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Transportation and Logistics Companies in Today’s Marketplace

December 21, 2016  

Note: This article appears in the December 2016 edition of Barnes & Thornburg LLP's Logistically Speaking e-newsletter.

With today’s low interest rates, private equity funds and other financial buyers are telling us they are increasingly interested in transportation and logistics companies, especially those that focus on warehousing. That side of the market is sitting on vast sums of cash looking for yield beyond what is available in the fixed income (bond) market. Quality properties situated in attractive, highway-accessible locations are seen as having the potential to generate higher returns than other investment options. So, the financial buyers are willing to pay extremely high – at least by historical standards – multiples of earnings before interest, tax, depreciation and amortization (EBITDA) for logistics companies or their assets.

Interest of financial buyers is complemented by interests of growth-oriented industry players in strategically expanding their footprints and/or consolidating operations. Because of operational synergies and opportunities to go after bigger or more stable customers, these strategic buyers can sometimes offer even higher multiples for companies on their screens.

Taken together, these market facts may make it the right time for owners of companies to seriously look at opportunities to sell their businesses, find strategic partners to move up-market or spin off capital assets in sale-leaseback transactions.

Further, many of the owners of these companies are from the baby boomer generation and are approaching retirement, often without durable, funded succession plans. So, beyond market conditions, the time may be right to meet with advisory teams to block out plans to test market conditions and develop succession or exit plans. Members of our Corporate Department are well-versed in this process and in working with management, investment bankers, accountants and other outside advisors in mapping out strategies to test the market and develop realistic expectations of value. A critical part of the process and a key component to maximizing value and minimizing disruption and competitive risk is ensuring confidentiality and information management. We find that the process can take several months and that there often are “pre-market” operational or reporting changes needed before testing the waters. Our experienced attorneys work with companies to ensure that the owners’ objectives are met.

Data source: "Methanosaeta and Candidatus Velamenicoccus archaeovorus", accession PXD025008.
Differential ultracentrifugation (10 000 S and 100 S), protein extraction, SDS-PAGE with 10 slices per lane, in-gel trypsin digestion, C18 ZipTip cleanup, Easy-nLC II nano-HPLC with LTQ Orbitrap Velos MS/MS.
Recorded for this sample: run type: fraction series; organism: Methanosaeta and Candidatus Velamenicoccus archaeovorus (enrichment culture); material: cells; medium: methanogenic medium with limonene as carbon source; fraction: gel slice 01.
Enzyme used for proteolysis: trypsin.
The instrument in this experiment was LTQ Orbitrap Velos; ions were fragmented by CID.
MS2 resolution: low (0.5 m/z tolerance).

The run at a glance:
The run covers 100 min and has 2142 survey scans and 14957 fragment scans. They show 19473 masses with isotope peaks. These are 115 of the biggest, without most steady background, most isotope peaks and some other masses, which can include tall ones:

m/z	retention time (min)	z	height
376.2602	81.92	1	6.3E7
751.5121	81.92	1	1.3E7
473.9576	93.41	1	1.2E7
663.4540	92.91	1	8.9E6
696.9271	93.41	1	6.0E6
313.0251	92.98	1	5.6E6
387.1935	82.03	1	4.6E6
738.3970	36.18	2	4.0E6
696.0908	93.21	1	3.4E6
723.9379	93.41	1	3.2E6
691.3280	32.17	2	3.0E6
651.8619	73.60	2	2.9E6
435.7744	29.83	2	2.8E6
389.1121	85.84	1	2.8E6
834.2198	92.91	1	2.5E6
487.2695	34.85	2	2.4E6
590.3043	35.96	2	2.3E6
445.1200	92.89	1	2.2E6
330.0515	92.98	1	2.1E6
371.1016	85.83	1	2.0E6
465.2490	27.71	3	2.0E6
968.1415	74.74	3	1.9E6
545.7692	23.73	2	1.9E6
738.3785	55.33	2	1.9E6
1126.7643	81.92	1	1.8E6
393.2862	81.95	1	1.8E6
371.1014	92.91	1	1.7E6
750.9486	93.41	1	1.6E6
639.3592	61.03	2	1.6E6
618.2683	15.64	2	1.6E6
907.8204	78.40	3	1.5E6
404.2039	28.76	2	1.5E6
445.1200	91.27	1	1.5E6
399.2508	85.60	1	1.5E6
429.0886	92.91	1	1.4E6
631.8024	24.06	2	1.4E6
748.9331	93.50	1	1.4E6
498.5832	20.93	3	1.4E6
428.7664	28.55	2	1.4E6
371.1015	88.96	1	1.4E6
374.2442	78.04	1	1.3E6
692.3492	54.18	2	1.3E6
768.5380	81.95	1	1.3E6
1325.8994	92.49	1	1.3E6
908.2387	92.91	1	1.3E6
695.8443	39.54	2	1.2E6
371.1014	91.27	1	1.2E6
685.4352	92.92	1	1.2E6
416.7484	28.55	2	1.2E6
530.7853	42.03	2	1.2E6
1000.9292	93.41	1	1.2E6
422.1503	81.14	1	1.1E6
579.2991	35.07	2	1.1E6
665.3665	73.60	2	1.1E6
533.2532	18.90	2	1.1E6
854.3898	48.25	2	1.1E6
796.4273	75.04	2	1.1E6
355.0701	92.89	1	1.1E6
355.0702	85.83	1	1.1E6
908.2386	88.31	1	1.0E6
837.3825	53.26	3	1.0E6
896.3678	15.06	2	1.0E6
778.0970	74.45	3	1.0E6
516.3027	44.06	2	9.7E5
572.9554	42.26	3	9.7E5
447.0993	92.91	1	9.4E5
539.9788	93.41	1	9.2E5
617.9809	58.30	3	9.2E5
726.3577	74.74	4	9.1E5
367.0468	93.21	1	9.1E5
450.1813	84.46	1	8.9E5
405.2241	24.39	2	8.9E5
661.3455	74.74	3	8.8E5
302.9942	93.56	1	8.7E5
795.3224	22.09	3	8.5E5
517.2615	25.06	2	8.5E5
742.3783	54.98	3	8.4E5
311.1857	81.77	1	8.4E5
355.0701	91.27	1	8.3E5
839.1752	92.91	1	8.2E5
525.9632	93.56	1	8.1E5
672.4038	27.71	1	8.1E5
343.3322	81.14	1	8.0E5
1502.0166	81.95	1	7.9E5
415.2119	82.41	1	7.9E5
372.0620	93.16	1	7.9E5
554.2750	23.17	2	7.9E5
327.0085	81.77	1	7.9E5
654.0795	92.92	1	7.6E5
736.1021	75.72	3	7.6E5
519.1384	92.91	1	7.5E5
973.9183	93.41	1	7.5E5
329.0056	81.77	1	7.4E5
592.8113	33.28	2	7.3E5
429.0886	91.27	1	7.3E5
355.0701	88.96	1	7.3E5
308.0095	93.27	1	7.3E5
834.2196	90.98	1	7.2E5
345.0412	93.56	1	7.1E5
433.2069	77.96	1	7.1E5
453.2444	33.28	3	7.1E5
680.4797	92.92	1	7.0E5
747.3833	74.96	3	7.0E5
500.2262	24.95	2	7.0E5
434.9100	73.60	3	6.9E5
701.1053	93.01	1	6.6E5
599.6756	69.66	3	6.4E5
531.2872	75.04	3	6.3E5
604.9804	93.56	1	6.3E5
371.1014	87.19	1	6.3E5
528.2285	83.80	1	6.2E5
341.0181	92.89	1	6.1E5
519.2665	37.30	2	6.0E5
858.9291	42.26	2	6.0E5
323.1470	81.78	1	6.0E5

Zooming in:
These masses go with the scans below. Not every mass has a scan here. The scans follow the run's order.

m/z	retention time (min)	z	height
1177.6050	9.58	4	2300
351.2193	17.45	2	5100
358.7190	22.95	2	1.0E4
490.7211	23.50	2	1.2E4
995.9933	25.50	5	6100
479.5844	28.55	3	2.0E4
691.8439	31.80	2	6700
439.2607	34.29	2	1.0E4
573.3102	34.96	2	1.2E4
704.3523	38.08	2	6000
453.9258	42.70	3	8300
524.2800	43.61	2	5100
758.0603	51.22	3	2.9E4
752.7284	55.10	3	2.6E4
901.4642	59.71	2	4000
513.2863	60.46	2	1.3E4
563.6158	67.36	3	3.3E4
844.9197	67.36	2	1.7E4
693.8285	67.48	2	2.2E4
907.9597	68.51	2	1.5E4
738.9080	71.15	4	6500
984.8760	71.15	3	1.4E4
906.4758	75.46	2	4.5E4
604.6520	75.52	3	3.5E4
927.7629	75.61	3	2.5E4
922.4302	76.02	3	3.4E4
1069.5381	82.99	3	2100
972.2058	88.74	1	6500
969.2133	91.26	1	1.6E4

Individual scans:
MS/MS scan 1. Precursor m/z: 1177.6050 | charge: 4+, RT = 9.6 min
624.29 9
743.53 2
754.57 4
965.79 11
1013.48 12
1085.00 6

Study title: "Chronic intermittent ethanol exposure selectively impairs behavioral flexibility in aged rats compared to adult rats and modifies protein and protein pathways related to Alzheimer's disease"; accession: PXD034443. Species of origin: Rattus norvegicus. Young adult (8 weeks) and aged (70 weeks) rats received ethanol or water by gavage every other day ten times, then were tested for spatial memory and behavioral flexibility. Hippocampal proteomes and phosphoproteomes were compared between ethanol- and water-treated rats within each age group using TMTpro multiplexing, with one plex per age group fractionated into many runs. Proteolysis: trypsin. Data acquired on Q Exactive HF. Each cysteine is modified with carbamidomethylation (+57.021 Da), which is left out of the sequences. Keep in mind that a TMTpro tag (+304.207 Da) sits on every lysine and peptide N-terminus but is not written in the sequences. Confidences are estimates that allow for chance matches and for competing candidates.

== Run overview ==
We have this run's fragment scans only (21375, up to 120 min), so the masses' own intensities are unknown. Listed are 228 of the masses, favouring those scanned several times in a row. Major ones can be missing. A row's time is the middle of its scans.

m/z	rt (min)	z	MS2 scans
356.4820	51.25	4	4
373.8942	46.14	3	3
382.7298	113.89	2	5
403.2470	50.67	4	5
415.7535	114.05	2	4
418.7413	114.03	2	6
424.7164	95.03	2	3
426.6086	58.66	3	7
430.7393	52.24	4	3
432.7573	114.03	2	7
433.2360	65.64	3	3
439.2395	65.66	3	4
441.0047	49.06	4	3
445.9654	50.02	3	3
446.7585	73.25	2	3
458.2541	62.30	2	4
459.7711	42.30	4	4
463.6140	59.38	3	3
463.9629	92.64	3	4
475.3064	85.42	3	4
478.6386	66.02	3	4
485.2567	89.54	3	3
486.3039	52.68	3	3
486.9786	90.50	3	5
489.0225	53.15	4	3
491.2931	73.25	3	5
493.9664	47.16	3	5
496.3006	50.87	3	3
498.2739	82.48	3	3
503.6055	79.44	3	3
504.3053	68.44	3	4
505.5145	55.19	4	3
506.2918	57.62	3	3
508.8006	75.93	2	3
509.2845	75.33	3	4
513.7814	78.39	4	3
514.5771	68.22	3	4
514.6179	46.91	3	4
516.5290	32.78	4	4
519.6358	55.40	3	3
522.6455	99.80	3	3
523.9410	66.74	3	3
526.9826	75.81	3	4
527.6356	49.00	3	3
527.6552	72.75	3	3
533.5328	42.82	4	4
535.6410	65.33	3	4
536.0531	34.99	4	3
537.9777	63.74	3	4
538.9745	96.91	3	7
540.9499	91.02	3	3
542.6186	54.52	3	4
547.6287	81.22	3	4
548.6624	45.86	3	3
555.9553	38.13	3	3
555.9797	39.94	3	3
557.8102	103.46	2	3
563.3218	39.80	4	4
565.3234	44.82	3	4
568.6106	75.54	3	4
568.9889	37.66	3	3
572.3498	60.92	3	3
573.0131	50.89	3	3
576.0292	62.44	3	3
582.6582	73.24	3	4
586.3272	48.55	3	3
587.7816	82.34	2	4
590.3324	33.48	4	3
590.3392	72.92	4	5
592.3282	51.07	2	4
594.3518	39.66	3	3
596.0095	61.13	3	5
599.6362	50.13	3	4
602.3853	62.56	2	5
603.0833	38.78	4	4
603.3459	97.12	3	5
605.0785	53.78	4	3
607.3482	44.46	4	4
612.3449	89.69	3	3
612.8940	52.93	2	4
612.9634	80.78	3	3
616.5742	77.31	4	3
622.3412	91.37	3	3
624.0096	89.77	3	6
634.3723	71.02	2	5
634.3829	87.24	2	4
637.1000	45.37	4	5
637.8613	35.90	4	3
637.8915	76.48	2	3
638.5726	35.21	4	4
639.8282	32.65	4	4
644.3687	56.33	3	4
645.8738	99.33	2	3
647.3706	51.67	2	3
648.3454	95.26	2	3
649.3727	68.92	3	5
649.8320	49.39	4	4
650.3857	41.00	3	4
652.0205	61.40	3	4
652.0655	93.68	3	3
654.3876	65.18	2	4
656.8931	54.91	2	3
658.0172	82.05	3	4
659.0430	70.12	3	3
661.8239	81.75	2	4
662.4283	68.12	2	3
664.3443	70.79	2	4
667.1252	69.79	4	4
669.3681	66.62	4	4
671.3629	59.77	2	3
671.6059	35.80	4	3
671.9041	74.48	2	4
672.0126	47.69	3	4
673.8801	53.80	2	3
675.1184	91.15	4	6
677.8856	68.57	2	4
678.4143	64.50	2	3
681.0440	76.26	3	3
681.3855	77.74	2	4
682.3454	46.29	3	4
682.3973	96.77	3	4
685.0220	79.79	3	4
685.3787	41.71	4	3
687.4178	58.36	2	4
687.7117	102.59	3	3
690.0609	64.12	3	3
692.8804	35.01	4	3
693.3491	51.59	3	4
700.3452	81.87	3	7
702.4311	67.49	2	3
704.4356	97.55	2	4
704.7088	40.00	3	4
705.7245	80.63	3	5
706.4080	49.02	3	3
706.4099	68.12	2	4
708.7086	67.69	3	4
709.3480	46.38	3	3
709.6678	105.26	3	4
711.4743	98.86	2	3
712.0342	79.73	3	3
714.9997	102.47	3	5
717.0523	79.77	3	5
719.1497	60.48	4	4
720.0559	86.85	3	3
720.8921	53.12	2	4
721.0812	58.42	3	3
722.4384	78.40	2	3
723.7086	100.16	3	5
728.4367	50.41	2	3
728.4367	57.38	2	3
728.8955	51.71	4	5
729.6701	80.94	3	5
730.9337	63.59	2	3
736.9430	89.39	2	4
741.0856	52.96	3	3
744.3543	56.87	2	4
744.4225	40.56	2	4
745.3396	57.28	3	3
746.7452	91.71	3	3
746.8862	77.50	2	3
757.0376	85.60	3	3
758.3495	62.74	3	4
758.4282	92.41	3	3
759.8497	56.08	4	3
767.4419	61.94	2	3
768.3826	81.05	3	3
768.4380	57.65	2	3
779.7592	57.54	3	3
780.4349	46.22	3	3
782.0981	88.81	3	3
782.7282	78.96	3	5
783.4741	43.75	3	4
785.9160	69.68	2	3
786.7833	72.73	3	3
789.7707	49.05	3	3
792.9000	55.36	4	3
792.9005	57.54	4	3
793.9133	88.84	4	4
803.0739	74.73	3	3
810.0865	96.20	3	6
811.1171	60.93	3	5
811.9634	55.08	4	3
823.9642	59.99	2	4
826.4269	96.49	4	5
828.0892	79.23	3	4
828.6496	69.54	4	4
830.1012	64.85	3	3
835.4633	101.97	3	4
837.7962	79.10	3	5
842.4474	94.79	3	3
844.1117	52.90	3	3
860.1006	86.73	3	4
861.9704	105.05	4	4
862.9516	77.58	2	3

Jay Boyd is a partner in the Indianapolis office of Barnes & Thornburg LLP, and a member of the firm’s Corporate Department. His practice involves representing private businesses and entrepreneurs in business organization, capitalization, acquisition, disposition, and operational activities with a special emphasis on tax issues. He can be reached at john.boyd@btlaw.com or 317-231-7773.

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This Barnes & Thornburg LLP publication should not be construed as legal advice or legal opinion on any specific facts or circumstances. The contents are intended for general informational purposes only, and you are urged to consult your own lawyer on any specific legal questions you may have concerning your situation.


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